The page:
Q: Let’s talk about the Democratic presidential caucuses taking
place on Feb. 19, in
What kind of bumper sticker is that? It doesn’t even mention a candidate by name. That’s just one bumper sticker. I have three others on my car, including one that says, “Women for Obama.”
What is the age difference between you and Barack? I’m nine years younger. Our mother, after divorcing Barack’s father, met my father at the same place, the East-West Center on the University of Hawaii campus.
Barack’s father was Kenyan, and yours was Indonesian.
Your mom was what used to be called a freethinker, a white
She died at only 52, from
Your mom has been described as an atheist. I wouldn’t have called her an atheist. She was an agnostic. She basically gave us all the good books the Bible, the Hindu Upanishads and the Buddhist scripture, the Tao Te Ching and wanted us to recognize that everyone has something beautiful to contribute.
You didn’t mention the Koran in that list, although
Are you worried about mentioning Islam because it has already been evoked by negative campaigners trying to tarnish your brother? I’m not worried. I don’t want to deny Islam. I think it’s obviously very important that we have an understanding of Islam, a better understanding. At the same time, it has been erroneously attached to my brother. The man has been a Christian for 20 years.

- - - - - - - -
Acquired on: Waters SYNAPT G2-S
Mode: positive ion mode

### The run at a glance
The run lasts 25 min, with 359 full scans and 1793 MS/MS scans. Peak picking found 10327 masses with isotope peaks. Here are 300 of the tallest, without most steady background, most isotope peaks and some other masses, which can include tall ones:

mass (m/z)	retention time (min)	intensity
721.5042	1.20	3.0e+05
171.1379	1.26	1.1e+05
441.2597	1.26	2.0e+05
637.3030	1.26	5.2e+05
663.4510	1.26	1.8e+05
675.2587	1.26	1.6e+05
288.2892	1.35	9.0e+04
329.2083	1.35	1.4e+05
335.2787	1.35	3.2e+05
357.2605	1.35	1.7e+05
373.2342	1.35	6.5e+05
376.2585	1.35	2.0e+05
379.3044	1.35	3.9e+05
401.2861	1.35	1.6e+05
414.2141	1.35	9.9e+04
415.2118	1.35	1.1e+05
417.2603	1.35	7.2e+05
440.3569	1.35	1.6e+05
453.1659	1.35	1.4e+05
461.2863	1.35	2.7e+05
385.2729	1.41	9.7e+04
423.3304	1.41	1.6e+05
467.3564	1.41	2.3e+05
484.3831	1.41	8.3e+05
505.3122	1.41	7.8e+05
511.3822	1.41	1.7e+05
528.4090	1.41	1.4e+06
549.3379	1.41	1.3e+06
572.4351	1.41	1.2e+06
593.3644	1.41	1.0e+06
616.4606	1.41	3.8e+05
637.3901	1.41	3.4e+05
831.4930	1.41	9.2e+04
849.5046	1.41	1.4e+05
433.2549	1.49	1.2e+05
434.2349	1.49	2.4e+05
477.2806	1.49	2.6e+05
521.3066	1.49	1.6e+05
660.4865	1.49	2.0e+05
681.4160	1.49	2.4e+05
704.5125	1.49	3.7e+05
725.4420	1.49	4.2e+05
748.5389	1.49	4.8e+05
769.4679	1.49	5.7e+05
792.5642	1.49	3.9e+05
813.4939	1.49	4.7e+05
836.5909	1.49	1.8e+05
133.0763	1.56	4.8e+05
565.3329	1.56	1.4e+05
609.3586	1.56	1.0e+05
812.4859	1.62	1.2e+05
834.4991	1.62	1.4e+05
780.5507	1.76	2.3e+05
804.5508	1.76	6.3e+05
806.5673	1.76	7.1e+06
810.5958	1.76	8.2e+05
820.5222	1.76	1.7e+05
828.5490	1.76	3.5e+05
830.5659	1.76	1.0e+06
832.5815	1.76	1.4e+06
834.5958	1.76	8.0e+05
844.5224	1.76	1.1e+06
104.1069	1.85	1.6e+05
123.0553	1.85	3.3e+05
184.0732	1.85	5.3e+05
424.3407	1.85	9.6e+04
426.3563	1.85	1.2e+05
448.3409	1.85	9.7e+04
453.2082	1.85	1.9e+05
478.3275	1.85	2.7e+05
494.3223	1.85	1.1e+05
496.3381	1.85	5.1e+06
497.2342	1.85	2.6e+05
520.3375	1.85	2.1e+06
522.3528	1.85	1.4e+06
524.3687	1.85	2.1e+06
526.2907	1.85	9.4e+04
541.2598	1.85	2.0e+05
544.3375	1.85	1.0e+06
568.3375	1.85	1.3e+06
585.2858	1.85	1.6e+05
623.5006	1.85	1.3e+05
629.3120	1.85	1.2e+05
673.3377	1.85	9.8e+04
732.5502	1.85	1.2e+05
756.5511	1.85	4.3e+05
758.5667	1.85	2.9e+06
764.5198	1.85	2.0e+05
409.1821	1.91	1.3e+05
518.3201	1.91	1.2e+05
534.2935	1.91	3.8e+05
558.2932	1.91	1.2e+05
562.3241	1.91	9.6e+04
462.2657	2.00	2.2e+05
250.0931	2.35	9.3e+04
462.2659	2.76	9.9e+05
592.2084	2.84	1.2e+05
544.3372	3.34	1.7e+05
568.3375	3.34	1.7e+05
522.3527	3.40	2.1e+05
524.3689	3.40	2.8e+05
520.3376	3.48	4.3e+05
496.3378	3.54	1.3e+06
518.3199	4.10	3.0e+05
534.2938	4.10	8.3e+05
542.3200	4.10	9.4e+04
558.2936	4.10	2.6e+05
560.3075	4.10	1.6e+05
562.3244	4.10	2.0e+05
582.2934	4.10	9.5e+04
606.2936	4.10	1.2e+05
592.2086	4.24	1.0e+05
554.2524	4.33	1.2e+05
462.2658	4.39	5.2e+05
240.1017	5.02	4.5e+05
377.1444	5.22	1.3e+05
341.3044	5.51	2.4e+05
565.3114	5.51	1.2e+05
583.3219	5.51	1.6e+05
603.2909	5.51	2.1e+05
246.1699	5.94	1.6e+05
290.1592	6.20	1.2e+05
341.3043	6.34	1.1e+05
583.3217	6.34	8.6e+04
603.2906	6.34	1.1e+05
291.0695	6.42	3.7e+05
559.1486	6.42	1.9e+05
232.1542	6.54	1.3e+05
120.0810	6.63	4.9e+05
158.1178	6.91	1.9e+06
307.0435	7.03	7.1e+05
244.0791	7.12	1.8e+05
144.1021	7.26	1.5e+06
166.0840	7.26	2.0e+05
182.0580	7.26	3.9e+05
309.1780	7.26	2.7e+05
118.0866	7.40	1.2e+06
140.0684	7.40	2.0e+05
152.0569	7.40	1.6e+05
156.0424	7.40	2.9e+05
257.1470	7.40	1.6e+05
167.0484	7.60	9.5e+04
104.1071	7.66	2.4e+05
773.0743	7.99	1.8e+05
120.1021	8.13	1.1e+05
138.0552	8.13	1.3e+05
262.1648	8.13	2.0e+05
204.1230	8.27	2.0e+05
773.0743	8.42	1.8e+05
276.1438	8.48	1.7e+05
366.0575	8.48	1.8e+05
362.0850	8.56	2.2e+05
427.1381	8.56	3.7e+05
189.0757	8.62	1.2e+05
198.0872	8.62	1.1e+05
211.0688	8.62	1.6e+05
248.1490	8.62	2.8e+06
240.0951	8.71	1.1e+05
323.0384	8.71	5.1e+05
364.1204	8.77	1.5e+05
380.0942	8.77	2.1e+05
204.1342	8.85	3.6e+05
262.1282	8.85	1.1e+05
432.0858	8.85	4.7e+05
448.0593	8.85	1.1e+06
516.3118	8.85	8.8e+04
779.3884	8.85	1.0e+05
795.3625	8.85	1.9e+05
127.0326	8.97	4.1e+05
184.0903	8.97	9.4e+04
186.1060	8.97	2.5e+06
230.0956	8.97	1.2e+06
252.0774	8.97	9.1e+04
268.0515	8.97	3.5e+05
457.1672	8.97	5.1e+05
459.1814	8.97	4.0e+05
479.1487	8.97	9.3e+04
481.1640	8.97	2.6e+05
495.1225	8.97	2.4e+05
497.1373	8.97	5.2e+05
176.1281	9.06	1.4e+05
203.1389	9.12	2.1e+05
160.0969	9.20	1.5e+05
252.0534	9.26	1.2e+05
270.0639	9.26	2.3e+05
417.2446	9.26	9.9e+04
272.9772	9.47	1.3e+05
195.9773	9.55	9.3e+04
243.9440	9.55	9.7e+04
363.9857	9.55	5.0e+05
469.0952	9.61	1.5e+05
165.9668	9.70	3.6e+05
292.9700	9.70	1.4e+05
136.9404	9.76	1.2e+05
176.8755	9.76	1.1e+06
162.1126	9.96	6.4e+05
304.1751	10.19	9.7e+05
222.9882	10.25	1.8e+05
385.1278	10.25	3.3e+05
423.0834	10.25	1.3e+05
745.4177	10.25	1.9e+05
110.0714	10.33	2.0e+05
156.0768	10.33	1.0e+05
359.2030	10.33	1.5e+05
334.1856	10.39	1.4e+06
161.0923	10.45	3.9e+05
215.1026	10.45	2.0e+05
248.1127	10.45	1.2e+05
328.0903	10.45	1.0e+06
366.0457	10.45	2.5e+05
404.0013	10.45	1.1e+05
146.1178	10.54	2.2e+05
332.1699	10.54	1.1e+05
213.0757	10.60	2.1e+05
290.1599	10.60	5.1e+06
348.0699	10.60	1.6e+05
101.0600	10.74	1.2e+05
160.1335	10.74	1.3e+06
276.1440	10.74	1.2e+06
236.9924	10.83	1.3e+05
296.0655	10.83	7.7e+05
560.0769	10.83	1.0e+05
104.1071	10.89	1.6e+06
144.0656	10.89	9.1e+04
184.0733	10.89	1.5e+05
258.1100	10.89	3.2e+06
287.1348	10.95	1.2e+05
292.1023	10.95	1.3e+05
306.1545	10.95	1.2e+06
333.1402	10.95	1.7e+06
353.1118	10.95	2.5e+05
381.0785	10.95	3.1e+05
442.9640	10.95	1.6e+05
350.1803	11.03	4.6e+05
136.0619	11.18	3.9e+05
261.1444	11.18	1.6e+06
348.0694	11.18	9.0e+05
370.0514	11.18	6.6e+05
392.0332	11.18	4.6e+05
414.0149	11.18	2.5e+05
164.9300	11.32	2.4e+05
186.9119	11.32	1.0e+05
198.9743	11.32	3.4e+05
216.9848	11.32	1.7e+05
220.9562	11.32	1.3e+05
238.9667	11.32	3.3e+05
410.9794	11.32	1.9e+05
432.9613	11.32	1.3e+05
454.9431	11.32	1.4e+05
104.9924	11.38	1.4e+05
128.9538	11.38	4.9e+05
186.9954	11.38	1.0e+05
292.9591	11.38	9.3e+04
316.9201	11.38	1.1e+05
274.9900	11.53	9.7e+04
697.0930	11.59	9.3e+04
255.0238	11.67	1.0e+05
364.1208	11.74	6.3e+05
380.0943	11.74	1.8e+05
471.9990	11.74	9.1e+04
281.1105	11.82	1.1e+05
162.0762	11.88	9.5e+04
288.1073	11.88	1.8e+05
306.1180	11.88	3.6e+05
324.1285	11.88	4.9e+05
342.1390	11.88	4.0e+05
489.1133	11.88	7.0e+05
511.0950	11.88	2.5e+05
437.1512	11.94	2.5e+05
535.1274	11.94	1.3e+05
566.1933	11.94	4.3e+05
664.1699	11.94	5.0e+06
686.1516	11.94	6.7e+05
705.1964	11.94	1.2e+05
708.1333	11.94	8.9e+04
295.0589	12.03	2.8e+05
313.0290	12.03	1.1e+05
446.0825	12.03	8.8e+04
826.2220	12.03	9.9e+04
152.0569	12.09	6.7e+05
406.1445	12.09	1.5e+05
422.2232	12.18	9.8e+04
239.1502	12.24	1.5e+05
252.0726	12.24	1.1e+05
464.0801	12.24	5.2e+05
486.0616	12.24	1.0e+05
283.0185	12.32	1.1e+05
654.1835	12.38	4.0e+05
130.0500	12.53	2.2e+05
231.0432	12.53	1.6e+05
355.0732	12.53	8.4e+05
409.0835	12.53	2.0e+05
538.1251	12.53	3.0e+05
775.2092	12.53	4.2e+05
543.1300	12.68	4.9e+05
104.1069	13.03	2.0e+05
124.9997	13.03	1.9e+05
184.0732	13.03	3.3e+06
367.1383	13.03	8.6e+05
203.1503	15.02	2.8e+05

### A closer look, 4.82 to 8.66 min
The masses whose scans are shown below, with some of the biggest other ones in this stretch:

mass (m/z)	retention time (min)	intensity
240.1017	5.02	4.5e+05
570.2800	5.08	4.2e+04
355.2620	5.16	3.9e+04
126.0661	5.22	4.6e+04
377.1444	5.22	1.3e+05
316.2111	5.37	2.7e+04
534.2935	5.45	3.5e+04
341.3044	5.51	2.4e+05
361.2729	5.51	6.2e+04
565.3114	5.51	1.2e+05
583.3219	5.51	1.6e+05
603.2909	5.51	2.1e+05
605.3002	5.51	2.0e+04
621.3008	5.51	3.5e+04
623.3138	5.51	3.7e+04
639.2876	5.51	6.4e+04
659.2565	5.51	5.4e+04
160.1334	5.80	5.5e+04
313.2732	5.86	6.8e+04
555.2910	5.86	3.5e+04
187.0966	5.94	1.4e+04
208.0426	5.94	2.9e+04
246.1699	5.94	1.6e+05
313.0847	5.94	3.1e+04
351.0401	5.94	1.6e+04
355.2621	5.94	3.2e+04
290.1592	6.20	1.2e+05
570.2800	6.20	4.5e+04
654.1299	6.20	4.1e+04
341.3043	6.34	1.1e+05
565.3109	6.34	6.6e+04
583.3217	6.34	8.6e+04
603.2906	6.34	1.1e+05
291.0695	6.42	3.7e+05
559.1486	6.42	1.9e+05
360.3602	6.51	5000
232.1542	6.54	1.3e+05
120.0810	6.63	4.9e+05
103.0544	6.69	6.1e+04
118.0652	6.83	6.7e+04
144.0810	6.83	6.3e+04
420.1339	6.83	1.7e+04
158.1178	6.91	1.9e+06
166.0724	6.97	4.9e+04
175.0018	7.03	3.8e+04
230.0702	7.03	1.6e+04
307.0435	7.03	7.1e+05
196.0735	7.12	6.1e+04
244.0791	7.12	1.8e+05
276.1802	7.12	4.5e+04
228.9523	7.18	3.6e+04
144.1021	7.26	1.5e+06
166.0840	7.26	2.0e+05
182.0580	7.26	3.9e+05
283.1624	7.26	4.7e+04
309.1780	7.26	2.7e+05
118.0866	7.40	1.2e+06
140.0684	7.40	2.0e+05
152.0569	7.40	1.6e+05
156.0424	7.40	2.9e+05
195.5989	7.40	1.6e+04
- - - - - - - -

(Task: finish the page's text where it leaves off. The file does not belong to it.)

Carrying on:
What religion are you? Philosophically, I would say that I am Buddhist.
What effect do you think your mother’s wanderlust had on Barack? Maybe part of the reason he was so attracted to Chicago and his wife, Michelle, was that sense of rootedness. He elected to make a choice, whereas Mom sort of wandered through the world collecting treasures.
Do you think of your brother as black? Yes, because that is how he has named himself. Each of us has a right to name ourselves as we will.
Do you think of yourself as white? No. I’m half white, half Asian. I think of myself as hybrid. People usually think I’m Latina when they meet me. That’s what made me learn Spanish.
That sort of culturally mixed identity was seen as an anomaly when you were growing up. Of course, there was a time when that felt like unsteady terrain, and it made me feel vulnerable.
You were ahead of the multicultural curve. That’s one of the things our mother taught us. It can all belong to you. If you have sufficient love and respect for a part of the world, it can be a meaningful part of who you are, even if it wasn’t delivered at birth.
INTERVIEW CONDUCTED, CONDENSED AND EDITED BY DEBORAH SOLOMON